Given the huge gap between prices of subsidised and imported urea—$86 per tonne versus $300, respectively—the Modi government’s plan to start decontrolling urea over the next three years appears fraught with risk; according to sources, the next budget is likely to announce decontrol of urea. More so, given that, unlike in the past, sharp hikes in the minimum support price of farm produce to take care of the urea price hike no longer look possible in view of their inflationary potential. A related problem that has arisen, as a result of not fixing urea prices at market levels, is that India’s local production has hardly grown over the last decade—while China’s production grew from 22 million tonnes in 2000 to nearly 50 million by 2012, India’s grew from 11 million tonnes to just 12 million.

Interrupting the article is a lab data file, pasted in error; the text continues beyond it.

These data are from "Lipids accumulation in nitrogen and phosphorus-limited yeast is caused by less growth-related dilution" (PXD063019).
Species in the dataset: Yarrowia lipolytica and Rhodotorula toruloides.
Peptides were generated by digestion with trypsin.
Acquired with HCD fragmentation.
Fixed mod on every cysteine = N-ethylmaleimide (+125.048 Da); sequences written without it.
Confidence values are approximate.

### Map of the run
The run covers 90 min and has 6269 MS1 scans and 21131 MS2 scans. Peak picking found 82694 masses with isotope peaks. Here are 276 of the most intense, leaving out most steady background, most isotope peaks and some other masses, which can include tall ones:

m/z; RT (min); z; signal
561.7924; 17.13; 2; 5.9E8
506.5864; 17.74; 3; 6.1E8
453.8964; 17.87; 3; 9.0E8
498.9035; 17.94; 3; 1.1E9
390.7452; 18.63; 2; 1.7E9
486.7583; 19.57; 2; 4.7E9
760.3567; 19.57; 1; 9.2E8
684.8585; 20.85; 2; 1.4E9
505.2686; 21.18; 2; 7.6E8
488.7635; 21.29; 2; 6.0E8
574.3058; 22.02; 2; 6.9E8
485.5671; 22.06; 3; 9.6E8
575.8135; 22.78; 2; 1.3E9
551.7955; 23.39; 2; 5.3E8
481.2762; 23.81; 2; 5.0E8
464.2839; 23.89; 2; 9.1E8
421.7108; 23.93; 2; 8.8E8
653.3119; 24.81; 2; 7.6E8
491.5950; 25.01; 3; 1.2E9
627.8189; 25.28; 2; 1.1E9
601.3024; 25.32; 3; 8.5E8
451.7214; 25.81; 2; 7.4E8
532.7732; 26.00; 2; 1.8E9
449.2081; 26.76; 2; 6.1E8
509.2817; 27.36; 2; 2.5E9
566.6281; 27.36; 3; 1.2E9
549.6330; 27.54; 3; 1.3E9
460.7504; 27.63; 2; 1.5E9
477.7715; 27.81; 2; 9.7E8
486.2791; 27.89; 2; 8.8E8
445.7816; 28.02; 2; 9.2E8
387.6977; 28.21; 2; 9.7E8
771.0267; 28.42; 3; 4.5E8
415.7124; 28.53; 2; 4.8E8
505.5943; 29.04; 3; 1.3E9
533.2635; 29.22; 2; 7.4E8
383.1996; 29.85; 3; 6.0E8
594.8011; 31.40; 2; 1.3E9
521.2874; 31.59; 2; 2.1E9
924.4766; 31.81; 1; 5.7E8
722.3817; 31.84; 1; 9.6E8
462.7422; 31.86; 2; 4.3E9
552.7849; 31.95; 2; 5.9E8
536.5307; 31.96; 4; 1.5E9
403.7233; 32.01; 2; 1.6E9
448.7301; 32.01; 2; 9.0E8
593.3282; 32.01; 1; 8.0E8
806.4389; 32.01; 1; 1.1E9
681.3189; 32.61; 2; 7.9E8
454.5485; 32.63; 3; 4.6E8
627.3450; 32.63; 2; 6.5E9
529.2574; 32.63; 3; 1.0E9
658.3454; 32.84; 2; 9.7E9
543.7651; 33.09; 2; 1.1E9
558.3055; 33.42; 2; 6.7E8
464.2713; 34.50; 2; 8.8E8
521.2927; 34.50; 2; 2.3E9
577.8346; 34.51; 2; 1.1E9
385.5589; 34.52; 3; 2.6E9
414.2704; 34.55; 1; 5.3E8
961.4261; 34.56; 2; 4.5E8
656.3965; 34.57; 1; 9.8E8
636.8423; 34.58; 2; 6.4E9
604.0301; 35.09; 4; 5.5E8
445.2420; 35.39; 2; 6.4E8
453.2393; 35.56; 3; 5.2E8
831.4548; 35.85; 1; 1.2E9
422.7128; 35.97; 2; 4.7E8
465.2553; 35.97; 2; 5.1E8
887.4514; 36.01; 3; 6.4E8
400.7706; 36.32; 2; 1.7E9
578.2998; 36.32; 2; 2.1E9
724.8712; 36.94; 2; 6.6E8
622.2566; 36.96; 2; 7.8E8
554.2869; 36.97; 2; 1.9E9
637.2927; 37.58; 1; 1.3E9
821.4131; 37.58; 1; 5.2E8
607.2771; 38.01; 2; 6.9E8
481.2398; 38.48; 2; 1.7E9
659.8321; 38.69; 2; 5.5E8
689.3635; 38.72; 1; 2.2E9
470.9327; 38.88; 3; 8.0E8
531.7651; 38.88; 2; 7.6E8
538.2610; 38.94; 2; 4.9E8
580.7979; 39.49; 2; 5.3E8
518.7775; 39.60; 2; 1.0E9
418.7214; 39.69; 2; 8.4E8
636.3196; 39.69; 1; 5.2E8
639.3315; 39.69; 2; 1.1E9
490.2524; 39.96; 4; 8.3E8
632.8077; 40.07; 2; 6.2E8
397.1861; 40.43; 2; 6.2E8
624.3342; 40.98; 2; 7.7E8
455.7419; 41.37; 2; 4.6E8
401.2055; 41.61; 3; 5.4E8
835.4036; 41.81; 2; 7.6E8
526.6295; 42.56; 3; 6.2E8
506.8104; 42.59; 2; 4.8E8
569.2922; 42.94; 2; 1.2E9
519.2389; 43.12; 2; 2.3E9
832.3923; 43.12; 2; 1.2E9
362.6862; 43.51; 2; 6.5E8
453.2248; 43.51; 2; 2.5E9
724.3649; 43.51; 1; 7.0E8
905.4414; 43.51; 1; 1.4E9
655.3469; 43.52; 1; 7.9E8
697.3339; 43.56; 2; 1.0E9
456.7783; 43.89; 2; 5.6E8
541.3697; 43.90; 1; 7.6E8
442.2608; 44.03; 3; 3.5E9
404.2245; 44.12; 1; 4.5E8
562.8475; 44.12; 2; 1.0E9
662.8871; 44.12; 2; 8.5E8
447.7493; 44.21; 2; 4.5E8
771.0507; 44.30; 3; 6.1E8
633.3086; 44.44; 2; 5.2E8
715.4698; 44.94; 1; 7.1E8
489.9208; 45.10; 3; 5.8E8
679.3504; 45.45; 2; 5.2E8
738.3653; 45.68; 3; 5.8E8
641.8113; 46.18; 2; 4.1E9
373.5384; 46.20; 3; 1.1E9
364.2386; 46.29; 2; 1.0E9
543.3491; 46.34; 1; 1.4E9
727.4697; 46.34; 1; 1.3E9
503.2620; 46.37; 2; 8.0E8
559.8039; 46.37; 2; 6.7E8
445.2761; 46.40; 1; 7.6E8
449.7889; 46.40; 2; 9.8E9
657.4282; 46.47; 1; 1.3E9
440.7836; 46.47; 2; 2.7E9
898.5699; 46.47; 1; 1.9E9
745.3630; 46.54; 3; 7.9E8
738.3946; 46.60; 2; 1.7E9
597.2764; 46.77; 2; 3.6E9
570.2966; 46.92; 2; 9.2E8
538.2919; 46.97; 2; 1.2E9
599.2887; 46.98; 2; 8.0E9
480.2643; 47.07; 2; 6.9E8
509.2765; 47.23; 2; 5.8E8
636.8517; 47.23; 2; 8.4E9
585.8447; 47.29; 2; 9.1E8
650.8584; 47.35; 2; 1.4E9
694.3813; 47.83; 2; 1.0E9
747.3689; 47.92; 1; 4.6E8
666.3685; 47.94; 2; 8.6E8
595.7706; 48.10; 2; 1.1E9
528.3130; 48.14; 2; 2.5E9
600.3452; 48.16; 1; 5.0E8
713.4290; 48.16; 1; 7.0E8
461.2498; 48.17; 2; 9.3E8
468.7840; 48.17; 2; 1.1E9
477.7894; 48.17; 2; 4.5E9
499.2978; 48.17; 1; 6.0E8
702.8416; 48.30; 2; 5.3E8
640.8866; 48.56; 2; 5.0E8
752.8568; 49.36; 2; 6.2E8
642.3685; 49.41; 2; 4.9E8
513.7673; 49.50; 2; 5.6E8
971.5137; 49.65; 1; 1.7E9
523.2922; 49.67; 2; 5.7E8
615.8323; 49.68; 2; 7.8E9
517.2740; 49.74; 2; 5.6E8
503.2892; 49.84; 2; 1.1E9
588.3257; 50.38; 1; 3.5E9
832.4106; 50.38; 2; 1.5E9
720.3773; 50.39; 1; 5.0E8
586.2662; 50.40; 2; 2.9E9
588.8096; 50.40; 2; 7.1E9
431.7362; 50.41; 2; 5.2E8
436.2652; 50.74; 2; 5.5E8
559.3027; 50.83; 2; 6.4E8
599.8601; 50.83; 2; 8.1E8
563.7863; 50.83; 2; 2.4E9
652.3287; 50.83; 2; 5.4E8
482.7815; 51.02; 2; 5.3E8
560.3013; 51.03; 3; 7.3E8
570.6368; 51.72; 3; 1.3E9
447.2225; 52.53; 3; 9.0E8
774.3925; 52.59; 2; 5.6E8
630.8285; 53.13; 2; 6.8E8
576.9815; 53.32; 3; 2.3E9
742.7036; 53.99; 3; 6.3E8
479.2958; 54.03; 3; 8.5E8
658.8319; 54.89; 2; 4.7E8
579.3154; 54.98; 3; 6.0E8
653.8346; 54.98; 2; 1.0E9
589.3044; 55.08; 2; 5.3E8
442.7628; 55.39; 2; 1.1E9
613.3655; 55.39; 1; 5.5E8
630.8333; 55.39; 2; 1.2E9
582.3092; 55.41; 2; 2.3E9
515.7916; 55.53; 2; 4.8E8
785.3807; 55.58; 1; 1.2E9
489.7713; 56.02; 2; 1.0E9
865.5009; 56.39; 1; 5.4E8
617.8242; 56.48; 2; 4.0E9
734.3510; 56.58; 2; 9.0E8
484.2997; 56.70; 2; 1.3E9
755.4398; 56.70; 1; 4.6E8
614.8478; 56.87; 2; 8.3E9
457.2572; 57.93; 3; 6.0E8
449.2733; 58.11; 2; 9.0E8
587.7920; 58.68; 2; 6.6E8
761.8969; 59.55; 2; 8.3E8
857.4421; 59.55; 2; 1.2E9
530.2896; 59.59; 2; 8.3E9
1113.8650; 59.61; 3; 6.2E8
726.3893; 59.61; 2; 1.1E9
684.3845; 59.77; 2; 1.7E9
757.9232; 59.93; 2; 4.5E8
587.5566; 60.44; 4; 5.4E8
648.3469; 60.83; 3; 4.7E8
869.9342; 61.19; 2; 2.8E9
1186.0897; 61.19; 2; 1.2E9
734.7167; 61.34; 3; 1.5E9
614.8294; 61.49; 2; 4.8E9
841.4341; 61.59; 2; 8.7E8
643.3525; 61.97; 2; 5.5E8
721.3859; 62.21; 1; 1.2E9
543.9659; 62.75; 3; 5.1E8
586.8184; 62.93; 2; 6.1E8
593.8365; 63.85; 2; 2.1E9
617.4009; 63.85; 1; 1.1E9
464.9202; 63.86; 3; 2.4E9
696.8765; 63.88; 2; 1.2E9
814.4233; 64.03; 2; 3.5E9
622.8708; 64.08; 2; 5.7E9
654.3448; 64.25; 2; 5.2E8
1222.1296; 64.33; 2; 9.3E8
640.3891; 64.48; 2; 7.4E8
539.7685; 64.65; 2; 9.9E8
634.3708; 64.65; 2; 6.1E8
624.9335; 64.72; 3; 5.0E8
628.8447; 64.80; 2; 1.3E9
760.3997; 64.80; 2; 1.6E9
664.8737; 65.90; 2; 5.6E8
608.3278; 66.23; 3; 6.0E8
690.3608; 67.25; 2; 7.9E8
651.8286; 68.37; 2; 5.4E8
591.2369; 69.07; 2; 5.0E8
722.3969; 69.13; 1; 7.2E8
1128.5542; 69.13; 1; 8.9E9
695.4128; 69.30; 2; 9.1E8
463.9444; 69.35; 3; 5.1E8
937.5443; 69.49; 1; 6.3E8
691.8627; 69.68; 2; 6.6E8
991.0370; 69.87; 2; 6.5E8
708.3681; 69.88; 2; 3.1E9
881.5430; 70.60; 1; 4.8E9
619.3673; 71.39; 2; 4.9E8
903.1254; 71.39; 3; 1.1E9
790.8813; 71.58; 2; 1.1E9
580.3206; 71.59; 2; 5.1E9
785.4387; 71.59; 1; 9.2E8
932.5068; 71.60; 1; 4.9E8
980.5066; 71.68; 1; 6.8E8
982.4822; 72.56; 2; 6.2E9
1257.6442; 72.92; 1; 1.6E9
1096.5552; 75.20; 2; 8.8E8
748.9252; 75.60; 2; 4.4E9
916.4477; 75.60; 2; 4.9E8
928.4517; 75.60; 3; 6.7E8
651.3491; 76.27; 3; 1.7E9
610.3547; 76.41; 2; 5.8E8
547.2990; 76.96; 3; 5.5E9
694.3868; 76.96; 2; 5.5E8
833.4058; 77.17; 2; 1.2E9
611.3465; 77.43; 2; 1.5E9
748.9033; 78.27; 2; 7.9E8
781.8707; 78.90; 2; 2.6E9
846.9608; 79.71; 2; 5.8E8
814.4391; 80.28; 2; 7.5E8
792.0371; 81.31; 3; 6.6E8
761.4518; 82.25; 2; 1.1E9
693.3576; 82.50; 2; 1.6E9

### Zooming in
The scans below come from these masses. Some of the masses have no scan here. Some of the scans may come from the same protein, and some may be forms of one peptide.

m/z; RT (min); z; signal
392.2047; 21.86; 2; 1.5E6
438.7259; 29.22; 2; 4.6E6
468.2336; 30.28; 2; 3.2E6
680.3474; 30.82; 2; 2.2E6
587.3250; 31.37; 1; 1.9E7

Fortunately, the solution to the problem isn’t really that tough as a recent Commission for Agriculture Costs and Prices (CACP) report points out. According to the CACP, the most important thing to keep in mind is that, as a proportion of total cost of production, fertiliser costs are just around 5%—so, if fertiliser costs are increased by 30%, the hike in overall farmer costs will be a mere 1.5%. Even so, in an atmosphere of suppressed MSPs, farmers are unlikely to take kindly to even a small hike in their costs due to a hike in urea prices. Which is where the government needs to link the hike in prices of urea to overall farm income support. With urea prices so low in comparison with other fertilisers, the NPK ratio has deteriorated dramatically from 4.7:2.3:1 in 2010-11 to 6.7:3:1 in 2011-12, with deleterious effects on the productivity of the soil. If farmers are given soil cards, they will automatically understand that excessive use of urea is hurting their soil. Since moving away from urea will cost them extra, a good way to manage the transition is to give farmer direct cash subsidies—based on their acreage in place of the current MSP-based support—and to link this to the health of the soil. Better NPK ratios will increase the productivity of the soil and higher urea prices, in turn, will prevent the use of urea for non-farm uses as well as stop it being smuggled to neighbouring countries. Also, since the price of Indian urea ranges from $150 per tonne to $800 per tonne—the price, by and large, depends upon whether gas prices are made available at a fixed rate of $4 per mmBtu or whether they are imported at even as high as $20—it is important that the government ensure adequate supplies of gas and also pool these prices.